#> Global model of fecundity developed. Proceeding with model dredge...
#>
#> Developing global model of juvenile survival probability...
#>
#> Global model of juvenile survival probability developed. Proceeding with model dredge...
#> Warning: Juvenile maturity status in time t+1 appears to be constant, and so will be set to constant.
#>
#> Developing global model of juvenile observation probability...
#>
#> Global model of juvenile observation probability developed. Proceeding with model dredge...
#>
#> Developing global model of juvenile primary size...
#>
#> Could not properly estimate a global model for juvenile size.
#> Warning: Juvenile reproductive status in time t+1 appears to be constant, and so will be set to constant.
#>
#> Finished selecting best-fit models.
#summary(lathmodelsln2)
#summary(lathmodelsln2p)
```

The output can be rather verbose, and so we have limited it with
`quiet = "partial"`

. The function was developed to provide
text marker posts of what the function is doing and what it has
accomplished, as well as to show all warnings from all workhorse
functions used. Because we used the `mixed`

approach here,
this includes warnings originating from estimating mixed linear models
with package `lme4`

(Bates et al.
2015) and, in the case of fecundity, the package
`glmmTMB`

(Brooks et al. 2017).
It also shows warnings originating from the `dredge()`

function of package `MuMIn`

(Bartoń
2014), which is the core function used in model building and AICc
estimation. We encourage users to get familiar with interpreting these
warnings and assessing the degree to which they impact their own
analyses.

A look at the summaries shows that the best-fit models vary in complexity. Age is important in size, reproductive status, and fecundity in both the population-only model set as well as the patch model set. For example, the conditional model for fecundity is influenced by size and age in the current year, as well as by patch, individual identity, and year, while observation status is not influenced by age. We can see these models explicitly, as well as the model tables developed, by calling them directly from the lefkoMod object. The accuracy of many of our models is high, but some are mid-range and juvenile size is abysmally low, meaning that it is likely that we have not included some important factors accounting for variability in at least some of our vital rates.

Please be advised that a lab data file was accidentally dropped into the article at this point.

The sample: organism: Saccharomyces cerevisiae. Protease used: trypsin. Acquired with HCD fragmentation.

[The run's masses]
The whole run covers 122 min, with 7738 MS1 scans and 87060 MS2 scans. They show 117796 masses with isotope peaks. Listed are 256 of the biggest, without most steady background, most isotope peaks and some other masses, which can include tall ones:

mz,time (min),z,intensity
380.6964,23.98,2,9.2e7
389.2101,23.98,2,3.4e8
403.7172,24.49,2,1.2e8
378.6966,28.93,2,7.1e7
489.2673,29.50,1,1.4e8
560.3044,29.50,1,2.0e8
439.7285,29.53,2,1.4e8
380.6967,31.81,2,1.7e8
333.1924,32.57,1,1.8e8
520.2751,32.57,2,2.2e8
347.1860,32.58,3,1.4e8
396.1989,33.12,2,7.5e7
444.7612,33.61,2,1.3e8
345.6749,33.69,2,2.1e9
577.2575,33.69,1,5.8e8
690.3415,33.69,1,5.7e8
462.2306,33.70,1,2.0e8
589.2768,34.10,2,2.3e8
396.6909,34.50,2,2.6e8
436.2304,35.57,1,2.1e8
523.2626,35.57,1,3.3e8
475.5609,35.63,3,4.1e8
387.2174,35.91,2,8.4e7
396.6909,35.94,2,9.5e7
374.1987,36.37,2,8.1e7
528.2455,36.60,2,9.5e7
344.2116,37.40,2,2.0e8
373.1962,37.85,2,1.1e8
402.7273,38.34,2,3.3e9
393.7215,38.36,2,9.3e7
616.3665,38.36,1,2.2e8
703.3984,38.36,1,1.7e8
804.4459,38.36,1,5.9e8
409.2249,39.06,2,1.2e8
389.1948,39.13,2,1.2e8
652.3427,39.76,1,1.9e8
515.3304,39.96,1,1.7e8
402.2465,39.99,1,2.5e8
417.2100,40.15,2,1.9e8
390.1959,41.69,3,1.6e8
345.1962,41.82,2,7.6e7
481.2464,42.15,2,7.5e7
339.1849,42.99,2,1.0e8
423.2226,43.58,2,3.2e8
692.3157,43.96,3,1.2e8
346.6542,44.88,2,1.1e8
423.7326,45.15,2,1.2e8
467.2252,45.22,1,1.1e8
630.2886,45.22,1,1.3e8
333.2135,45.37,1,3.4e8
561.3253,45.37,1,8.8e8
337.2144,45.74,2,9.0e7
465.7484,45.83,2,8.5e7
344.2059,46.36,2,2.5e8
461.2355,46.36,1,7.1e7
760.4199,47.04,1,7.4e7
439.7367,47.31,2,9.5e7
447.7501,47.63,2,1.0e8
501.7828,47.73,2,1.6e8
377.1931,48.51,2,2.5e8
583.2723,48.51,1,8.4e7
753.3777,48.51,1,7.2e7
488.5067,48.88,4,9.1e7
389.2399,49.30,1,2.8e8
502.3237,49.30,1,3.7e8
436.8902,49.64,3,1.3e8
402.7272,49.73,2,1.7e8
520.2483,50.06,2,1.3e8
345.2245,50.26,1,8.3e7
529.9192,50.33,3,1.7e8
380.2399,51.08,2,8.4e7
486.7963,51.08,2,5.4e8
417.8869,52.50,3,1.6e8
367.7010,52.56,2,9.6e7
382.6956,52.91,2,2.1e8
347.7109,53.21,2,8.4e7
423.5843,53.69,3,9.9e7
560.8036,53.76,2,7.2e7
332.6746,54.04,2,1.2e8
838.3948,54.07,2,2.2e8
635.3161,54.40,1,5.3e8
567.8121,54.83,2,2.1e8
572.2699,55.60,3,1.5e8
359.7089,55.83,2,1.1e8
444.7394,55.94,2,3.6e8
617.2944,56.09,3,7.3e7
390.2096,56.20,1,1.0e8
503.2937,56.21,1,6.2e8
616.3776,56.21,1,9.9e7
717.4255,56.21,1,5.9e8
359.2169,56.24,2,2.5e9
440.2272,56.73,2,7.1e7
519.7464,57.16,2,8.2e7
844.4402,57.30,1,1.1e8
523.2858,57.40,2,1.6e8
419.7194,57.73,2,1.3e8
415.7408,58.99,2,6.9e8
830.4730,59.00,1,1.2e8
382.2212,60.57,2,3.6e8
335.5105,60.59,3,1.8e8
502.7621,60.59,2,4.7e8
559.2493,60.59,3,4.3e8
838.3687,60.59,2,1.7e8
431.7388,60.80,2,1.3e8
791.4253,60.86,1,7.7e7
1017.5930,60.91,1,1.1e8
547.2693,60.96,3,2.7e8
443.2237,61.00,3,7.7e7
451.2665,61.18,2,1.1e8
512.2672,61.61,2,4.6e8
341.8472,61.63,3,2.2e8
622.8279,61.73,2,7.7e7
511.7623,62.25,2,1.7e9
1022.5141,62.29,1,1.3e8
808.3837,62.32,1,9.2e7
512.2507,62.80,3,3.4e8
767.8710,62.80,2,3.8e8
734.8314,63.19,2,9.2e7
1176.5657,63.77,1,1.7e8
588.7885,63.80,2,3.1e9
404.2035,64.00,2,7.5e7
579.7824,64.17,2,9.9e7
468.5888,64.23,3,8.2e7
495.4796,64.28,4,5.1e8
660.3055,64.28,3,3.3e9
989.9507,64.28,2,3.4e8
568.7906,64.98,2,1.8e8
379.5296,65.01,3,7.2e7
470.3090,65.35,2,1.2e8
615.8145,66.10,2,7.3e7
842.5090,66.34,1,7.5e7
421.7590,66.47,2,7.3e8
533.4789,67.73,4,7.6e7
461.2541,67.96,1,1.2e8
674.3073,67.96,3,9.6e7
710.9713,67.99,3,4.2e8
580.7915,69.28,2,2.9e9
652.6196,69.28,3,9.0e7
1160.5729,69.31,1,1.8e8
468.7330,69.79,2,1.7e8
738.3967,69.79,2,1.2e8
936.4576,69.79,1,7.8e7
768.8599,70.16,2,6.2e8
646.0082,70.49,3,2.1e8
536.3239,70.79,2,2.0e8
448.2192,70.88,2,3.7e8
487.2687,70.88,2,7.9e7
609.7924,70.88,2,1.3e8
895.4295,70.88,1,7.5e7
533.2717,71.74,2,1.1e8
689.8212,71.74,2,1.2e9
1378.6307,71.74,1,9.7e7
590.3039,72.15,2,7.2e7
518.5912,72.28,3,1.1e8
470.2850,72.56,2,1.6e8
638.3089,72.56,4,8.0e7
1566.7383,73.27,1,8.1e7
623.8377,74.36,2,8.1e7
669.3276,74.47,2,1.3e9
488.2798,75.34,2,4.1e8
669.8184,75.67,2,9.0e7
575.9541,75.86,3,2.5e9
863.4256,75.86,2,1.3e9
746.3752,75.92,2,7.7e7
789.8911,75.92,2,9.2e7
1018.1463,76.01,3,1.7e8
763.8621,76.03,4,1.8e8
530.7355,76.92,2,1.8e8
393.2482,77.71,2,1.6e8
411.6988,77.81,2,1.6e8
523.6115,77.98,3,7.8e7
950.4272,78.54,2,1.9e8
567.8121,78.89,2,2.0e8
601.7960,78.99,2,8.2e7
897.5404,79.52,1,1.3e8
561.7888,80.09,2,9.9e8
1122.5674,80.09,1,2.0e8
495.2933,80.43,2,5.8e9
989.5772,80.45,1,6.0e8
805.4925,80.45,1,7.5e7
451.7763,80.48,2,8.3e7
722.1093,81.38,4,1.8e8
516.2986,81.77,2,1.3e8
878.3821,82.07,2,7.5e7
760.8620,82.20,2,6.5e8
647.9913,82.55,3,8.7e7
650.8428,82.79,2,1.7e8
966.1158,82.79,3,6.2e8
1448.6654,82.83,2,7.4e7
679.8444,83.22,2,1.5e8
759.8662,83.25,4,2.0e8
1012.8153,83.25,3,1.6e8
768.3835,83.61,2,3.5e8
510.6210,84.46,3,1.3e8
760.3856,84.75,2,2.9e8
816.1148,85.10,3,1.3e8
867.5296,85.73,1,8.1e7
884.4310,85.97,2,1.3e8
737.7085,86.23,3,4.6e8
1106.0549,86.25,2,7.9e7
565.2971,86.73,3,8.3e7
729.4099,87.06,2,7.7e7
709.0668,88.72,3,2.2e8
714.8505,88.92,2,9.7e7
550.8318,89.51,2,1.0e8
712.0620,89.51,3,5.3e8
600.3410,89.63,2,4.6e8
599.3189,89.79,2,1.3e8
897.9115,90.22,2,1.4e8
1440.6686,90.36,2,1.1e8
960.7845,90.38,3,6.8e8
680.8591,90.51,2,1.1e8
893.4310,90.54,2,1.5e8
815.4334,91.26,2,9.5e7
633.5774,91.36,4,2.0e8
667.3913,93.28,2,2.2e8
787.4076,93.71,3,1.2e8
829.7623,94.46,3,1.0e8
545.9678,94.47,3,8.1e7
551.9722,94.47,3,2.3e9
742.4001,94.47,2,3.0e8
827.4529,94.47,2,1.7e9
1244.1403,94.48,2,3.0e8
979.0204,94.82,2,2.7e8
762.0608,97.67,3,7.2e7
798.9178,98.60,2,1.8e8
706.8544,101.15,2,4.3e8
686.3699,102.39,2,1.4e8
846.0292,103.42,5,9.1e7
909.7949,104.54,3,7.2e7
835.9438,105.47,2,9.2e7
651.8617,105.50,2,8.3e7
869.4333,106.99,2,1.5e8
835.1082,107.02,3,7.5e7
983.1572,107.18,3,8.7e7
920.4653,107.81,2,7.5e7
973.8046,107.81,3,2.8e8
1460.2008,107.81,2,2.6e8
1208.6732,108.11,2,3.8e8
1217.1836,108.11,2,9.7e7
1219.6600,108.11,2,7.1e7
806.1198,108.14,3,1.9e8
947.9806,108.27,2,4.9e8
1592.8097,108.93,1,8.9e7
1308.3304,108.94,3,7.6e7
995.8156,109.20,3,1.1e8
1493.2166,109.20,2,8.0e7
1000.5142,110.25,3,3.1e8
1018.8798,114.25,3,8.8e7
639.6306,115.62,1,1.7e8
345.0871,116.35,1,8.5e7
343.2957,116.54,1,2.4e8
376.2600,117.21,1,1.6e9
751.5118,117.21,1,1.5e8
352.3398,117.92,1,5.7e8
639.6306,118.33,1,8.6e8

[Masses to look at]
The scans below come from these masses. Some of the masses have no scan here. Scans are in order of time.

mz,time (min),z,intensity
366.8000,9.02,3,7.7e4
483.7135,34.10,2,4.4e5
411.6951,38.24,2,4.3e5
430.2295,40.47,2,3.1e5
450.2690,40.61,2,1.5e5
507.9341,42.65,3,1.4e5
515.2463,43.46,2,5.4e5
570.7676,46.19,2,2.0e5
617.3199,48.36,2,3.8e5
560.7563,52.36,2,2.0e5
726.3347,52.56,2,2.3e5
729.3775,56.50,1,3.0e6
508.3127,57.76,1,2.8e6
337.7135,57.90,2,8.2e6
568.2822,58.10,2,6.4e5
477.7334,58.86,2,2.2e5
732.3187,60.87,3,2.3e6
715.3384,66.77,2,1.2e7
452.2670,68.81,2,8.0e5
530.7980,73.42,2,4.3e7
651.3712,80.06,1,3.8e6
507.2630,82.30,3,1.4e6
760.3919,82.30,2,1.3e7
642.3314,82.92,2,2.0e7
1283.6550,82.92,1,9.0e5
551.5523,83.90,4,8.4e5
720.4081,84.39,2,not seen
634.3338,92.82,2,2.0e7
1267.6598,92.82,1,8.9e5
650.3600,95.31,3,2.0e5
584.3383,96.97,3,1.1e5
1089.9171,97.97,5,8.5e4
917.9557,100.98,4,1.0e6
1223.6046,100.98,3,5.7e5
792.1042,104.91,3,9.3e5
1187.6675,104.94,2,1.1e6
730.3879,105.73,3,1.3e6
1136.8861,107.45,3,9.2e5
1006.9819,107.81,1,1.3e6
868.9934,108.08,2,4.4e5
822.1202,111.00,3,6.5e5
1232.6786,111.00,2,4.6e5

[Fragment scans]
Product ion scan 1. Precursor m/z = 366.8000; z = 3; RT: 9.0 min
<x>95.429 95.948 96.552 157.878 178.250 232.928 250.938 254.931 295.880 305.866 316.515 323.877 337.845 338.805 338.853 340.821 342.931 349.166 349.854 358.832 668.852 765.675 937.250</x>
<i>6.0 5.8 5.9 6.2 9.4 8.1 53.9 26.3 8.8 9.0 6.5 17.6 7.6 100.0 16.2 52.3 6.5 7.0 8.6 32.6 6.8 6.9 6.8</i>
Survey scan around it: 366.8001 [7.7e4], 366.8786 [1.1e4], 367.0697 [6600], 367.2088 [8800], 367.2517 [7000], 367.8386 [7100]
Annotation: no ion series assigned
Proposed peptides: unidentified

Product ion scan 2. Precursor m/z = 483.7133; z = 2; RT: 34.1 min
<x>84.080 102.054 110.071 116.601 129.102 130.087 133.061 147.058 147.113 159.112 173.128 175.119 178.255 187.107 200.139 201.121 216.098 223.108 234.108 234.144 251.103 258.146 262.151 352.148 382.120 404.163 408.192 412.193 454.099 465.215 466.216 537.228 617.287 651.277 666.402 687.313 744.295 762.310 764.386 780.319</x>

Next, we will estimate the ahistorical sets of matrices. We will match
the ahistorical age-by-stage matrix estimation function,
`aflefko2()`

, with the appropriate ahistorical input,
including the ahistorical lefkoMod objects `lathmodelsln2`

and `lathmodelsln2p`

. Model sets that include historical
terms should not be used to create ahistorical matrices, since the
coefficients in the best-fit models are estimated assuming a specific
model structure that either relies on historical terms or does not.
Historical vital rate models may yield biased results if used to
construct ahistorical matrices. Also note that `lefko3`

does
not currently allow the construction of historical age-by-stage MPMs. We
will assume a prebreeding model, and set the maximum age to 3, per our
dataset, but note that individuals may move past this age with
`continue = TRUE`

.

```
<- aflefko2(year = "all", stageframe = lathframeln,
lathmat2age modelsuite = lathmodelsln2, data = lathvertln, supplement = lathsupp2,
final_age = 3, continue = TRUE, reduce = FALSE)
#> Warning: Supplement table contains multiple entries for the same transition(s).
<- aflefko2(year = "all", patch = "all", stageframe = lathframeln,
lathmat2agep modelsuite = lathmodelsln2p, data = lathvertln, supplement = lathsupp2,
final_age = 3, continue = TRUE, reduce = FALSE)
#> Warning: Supplement table contains multiple entries for the same transition(s).
#summary(lathmat2age)
#summary(lathmat2agep)
```

The first model set led to the development of three matrices, reflecting
the four years of data. The second model set led to the development of
18 matrices, reflecting four years and six patches. The quality control
section gives us a sense of the amount of data used to model each vital
rate, and also shows us that the survival-transition (`U`

)
matrices are composed entirely of proper probabilities yielding stage
survival probability falling between 0.0 and 1.0. Matrix estimation
protocols can sometimes create spurious values, such as stage survival
greater than 1.0. Such values can occur for a variety of reasons, but
the most common is the inclusion through a supplement table of
externally-determined survival probabilities that are too high. Make
sure to check your matrix column sums each time you estimate MPMs to